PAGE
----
What are FCPIs? How much capital have they raised in recent years?
FIPs (Fonds d’Investissement de Proximité) and FCPIs (Fonds Commun de Placement dans l’Innovation), not to be confused with FPCI (Fonds Professionnel de Capital Investissement, a common institutional fund structure in France), are private equity vehicles dedicated to retail investors willing to invest in innovative and local SMEs while getting a tax incentive. Unlike traditional PE funds that are raised every four or five years, FIPs and FCPIs are raised every year with investments mostly in European VC and Growth companies.
As shown in the chart, in 2017, for the first time since 2008, more than €1 billion was been raised through 31 FIP and FCPI vehicles, a 12 percent increase compared with 2016, according to France Invest/AFG.
Can you explain why FIPS and FCPIs have been driving secondaries deals?
We see three main factors:
- Regulatory: constraints about liquidity from the regulator are strong. Compared with a traditional PE fund where the GP can ask for an exceptional extension to its LPs, FIP and FCPI managers are expected to strictly observe the deadline of their funds. It is not possible to extend the life of an FIP or FCPI past the eight to 10-year period plus two one-year extensions.
- Valuation: secondary pricing for VC and growth companies has increased substantially over the last five years, which has resulted in secondary transactions closing at around a 15 percent discount to net asset value on average.
- GP diligence: an increasing number of FIP and FCPI managers are seeing the secondaries market as an efficient way to manage their portfolio and to comply with business and regulatory obligations. An increasing number of them are now pro-actively considering secondaries processes in this context.
How big is this opportunity? What type of deal volume have you seen in recent years?
We estimate the secondaries market for FIPs and FCPIs is between €300 million and €350 million in NAV traded every year.
Over the last two years we ran more than 20 secondaries processes where the underlying assets were held by either FIP or FCPI funds, for an aggregated NAV of €250 million.
What’s attractive about FCPIs to secondaries buyers? Which types of buyer typically participates in deals involving FCPIs?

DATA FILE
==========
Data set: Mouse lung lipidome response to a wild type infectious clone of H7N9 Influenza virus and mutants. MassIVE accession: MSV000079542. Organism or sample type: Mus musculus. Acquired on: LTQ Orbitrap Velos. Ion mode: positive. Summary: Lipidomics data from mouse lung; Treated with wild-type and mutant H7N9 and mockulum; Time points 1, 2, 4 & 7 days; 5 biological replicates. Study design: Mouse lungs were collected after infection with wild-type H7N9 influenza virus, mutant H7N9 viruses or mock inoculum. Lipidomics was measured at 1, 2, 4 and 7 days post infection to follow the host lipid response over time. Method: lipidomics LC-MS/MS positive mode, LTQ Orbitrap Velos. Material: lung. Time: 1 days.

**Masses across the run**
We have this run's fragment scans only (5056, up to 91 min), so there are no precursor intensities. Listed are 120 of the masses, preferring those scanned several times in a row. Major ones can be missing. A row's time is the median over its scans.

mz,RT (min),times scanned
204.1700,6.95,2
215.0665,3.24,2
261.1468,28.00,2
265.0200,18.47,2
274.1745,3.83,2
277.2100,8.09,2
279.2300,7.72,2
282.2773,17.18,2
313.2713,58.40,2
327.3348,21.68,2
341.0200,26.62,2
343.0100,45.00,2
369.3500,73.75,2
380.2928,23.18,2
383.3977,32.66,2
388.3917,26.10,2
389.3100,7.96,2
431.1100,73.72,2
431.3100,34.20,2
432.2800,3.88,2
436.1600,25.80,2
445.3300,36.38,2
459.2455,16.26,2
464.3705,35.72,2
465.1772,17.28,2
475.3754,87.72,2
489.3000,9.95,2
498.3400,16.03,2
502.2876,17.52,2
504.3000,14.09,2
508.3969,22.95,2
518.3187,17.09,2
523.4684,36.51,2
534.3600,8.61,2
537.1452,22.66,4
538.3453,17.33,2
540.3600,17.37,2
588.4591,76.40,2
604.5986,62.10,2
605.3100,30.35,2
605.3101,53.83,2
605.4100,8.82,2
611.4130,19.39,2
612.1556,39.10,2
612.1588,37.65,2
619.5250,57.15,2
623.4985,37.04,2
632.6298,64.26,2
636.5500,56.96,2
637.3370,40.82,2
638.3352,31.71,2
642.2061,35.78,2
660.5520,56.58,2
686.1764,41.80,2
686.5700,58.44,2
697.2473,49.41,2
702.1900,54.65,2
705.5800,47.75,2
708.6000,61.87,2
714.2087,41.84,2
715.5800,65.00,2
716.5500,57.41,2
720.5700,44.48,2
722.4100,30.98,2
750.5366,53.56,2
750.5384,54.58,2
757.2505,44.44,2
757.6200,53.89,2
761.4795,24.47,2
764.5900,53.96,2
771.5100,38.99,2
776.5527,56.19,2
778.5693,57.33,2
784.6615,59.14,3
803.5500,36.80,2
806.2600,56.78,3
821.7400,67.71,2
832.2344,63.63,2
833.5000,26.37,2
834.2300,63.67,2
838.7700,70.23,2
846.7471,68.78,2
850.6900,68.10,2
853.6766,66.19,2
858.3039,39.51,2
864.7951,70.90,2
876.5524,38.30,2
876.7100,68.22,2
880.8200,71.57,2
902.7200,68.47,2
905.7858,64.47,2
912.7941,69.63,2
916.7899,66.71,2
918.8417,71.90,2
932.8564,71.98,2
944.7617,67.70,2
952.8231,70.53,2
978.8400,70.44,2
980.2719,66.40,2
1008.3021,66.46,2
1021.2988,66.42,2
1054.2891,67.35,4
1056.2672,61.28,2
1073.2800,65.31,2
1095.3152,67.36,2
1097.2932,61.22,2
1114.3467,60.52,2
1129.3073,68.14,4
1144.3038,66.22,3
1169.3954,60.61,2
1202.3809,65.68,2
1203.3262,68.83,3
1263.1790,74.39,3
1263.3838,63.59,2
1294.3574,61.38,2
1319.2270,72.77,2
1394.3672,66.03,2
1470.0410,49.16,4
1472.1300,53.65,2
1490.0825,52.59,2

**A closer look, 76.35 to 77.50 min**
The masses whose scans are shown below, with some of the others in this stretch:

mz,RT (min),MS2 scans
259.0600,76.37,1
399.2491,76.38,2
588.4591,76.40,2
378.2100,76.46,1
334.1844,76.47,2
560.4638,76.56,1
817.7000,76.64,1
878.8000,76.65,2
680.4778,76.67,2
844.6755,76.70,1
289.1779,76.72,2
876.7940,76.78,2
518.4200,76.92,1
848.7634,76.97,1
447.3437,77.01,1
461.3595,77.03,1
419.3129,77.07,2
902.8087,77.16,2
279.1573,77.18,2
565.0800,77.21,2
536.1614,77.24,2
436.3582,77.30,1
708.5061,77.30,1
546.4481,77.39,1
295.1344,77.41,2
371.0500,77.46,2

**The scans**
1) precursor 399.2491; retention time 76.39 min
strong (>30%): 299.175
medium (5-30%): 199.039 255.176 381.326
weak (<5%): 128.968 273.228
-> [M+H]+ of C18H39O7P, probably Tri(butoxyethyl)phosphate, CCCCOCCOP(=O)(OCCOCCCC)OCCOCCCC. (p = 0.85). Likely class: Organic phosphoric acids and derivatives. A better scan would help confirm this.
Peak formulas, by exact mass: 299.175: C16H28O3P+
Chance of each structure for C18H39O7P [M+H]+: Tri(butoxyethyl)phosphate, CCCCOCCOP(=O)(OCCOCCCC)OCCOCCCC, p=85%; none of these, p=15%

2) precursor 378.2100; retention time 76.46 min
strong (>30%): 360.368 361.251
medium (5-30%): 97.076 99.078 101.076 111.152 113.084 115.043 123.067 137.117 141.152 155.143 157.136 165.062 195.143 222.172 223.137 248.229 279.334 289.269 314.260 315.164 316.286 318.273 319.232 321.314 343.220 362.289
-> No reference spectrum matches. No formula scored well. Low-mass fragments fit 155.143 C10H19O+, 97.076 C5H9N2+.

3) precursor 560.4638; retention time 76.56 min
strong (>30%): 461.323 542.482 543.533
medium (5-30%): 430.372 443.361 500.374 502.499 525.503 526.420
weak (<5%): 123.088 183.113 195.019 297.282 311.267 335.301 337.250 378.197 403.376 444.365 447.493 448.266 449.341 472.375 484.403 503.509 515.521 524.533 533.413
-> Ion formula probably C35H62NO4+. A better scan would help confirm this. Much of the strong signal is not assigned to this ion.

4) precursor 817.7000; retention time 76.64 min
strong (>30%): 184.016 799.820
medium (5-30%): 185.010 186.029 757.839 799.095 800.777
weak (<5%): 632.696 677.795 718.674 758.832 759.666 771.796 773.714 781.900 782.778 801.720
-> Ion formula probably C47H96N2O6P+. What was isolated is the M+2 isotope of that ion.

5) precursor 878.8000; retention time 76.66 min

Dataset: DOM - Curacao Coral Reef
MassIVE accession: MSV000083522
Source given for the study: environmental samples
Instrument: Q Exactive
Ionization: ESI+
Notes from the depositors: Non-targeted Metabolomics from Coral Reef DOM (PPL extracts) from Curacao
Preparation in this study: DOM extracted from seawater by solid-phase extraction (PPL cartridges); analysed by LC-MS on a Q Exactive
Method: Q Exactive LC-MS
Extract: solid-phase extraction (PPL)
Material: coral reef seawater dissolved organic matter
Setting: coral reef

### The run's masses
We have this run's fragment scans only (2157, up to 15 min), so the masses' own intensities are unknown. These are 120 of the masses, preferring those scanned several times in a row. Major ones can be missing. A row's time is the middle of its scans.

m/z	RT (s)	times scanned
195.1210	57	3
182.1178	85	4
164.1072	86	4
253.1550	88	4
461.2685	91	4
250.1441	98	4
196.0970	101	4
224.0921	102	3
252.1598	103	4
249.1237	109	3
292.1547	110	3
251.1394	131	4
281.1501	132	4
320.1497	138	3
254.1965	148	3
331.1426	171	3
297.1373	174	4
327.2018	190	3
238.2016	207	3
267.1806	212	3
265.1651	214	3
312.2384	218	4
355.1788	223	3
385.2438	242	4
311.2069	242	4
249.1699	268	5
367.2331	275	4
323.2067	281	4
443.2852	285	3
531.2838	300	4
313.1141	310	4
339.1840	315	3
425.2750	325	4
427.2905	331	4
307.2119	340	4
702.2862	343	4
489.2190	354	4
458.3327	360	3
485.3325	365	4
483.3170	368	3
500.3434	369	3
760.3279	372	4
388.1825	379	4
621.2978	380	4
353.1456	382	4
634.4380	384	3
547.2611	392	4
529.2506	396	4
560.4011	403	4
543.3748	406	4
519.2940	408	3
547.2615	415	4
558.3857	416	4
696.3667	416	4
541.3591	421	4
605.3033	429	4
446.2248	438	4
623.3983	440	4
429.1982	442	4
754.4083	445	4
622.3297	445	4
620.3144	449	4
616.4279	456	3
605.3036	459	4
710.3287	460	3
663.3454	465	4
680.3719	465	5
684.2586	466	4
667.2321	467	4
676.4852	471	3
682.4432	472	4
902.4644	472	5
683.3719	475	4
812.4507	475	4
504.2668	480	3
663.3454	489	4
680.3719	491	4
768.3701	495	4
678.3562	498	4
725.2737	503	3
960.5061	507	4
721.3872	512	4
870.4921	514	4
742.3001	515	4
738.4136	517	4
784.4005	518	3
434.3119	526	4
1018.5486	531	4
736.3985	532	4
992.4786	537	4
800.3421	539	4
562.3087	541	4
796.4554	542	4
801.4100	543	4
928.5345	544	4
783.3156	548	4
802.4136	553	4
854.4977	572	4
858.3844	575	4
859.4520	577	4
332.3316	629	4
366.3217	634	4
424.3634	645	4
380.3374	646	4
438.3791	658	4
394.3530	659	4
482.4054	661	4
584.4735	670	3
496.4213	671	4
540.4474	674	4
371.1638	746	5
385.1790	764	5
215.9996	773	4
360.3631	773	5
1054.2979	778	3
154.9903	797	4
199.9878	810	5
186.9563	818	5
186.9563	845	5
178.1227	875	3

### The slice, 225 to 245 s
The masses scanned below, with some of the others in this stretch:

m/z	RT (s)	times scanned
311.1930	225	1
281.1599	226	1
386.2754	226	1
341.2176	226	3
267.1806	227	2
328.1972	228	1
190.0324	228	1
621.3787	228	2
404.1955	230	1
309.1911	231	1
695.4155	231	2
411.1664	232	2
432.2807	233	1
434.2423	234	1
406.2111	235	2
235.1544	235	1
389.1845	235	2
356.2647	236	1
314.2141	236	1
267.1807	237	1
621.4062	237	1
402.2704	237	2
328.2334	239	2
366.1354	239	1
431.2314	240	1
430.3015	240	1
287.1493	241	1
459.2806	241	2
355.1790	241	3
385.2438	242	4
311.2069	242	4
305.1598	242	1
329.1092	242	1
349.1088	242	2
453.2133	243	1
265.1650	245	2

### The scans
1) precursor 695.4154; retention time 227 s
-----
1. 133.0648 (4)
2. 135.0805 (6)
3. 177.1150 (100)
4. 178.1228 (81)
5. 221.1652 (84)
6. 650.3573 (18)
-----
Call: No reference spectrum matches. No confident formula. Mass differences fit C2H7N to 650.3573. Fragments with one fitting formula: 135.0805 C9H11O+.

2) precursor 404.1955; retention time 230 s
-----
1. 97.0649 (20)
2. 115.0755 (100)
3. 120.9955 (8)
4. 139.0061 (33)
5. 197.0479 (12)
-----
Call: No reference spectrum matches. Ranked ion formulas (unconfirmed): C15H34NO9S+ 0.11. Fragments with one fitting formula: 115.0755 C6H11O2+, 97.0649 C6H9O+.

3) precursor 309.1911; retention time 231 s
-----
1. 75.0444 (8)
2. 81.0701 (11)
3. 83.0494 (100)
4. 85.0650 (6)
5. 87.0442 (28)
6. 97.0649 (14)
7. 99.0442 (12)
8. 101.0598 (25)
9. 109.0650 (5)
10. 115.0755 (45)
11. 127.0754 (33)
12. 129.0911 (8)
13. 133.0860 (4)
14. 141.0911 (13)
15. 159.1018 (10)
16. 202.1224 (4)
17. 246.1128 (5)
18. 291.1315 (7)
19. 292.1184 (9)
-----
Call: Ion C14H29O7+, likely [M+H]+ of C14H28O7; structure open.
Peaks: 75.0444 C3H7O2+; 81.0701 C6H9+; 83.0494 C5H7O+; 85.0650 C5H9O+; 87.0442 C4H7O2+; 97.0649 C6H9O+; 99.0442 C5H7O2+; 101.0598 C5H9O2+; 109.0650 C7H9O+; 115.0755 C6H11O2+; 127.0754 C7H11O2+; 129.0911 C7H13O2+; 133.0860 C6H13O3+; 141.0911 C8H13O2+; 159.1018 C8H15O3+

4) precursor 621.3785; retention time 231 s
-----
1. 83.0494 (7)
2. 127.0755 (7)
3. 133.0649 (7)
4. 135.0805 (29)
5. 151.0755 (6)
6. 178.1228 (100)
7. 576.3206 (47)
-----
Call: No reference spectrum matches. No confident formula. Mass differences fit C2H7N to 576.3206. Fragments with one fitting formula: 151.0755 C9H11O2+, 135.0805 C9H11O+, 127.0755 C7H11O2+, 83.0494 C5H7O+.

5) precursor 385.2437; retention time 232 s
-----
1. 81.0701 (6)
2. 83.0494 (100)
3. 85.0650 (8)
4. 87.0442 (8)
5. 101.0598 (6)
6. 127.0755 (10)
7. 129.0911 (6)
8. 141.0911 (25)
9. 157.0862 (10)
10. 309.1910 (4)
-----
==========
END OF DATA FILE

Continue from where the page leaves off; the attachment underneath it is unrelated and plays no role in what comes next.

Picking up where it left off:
There is one point that is quite complicated to assess when you are secondaries buyer: how committed is the seller to the transaction? When you are working on portfolios of LP positions or single LP interests it can happen that you realise at the very end of the process that the seller was just looking for valuation and not really pushing for a sale.
When it comes to FIP/FCPIs, we do not have this kind of problem for a very simple reason: the seller is under a real and strong regulatory pressure to dispose of the assets, which means both the seller and the buyer are pushing in the same direction to find a fair deal. In a sense, these processes are quite similar to traditional GP-led transactions.
On top of that you also have an asset class slightly less competitive than the traditional buyout process, which results in more attractive pricing.
With respect to the buyers’ typology, this has evolved over the last three to four years where only few specialised investors were considering such opportunities. Today, more and more well-known and established funds of funds with large secondaries programmes are willing to take part in these transactions.
What are the challenges in such deals? Are there any specific regulatory or tax issues to navigate?
As mentioned, regulation is a challenge for the seller but also represents a clear opportunity for the buyers.
Apart from the regulatory issues, the biggest challenge in such deals is to handle properly the potential conflict of interests that can arise for the GP. The GP is indeed taking the decision to sell and most of the time will continue to manage the assets after the transaction.
To ensure fair treatment for all underlying investors, we run the process from the beginning to the end focusing exclusively on the pricing proposed for the sole assets. Once the LOIs are received, we advise and select the offers that are, overall, the most interesting for the investors. We then start working on the new SPV structure, which has to be approved by the French regulatory body (AMF) before transferring the assets
From our experience, the best way to mitigate the regulatory and conflict of interest risks is by using a very systematic and processed approach. Otherwise, the GP can find himself unwillingly conflicted.
Ludovic Douge is head of secondaries, covering the secondaries market for funds and direct stake portfolios in private equity, private debt and infrastructure for Jasmin Capital, a Paris-based placement agent and advisory firm.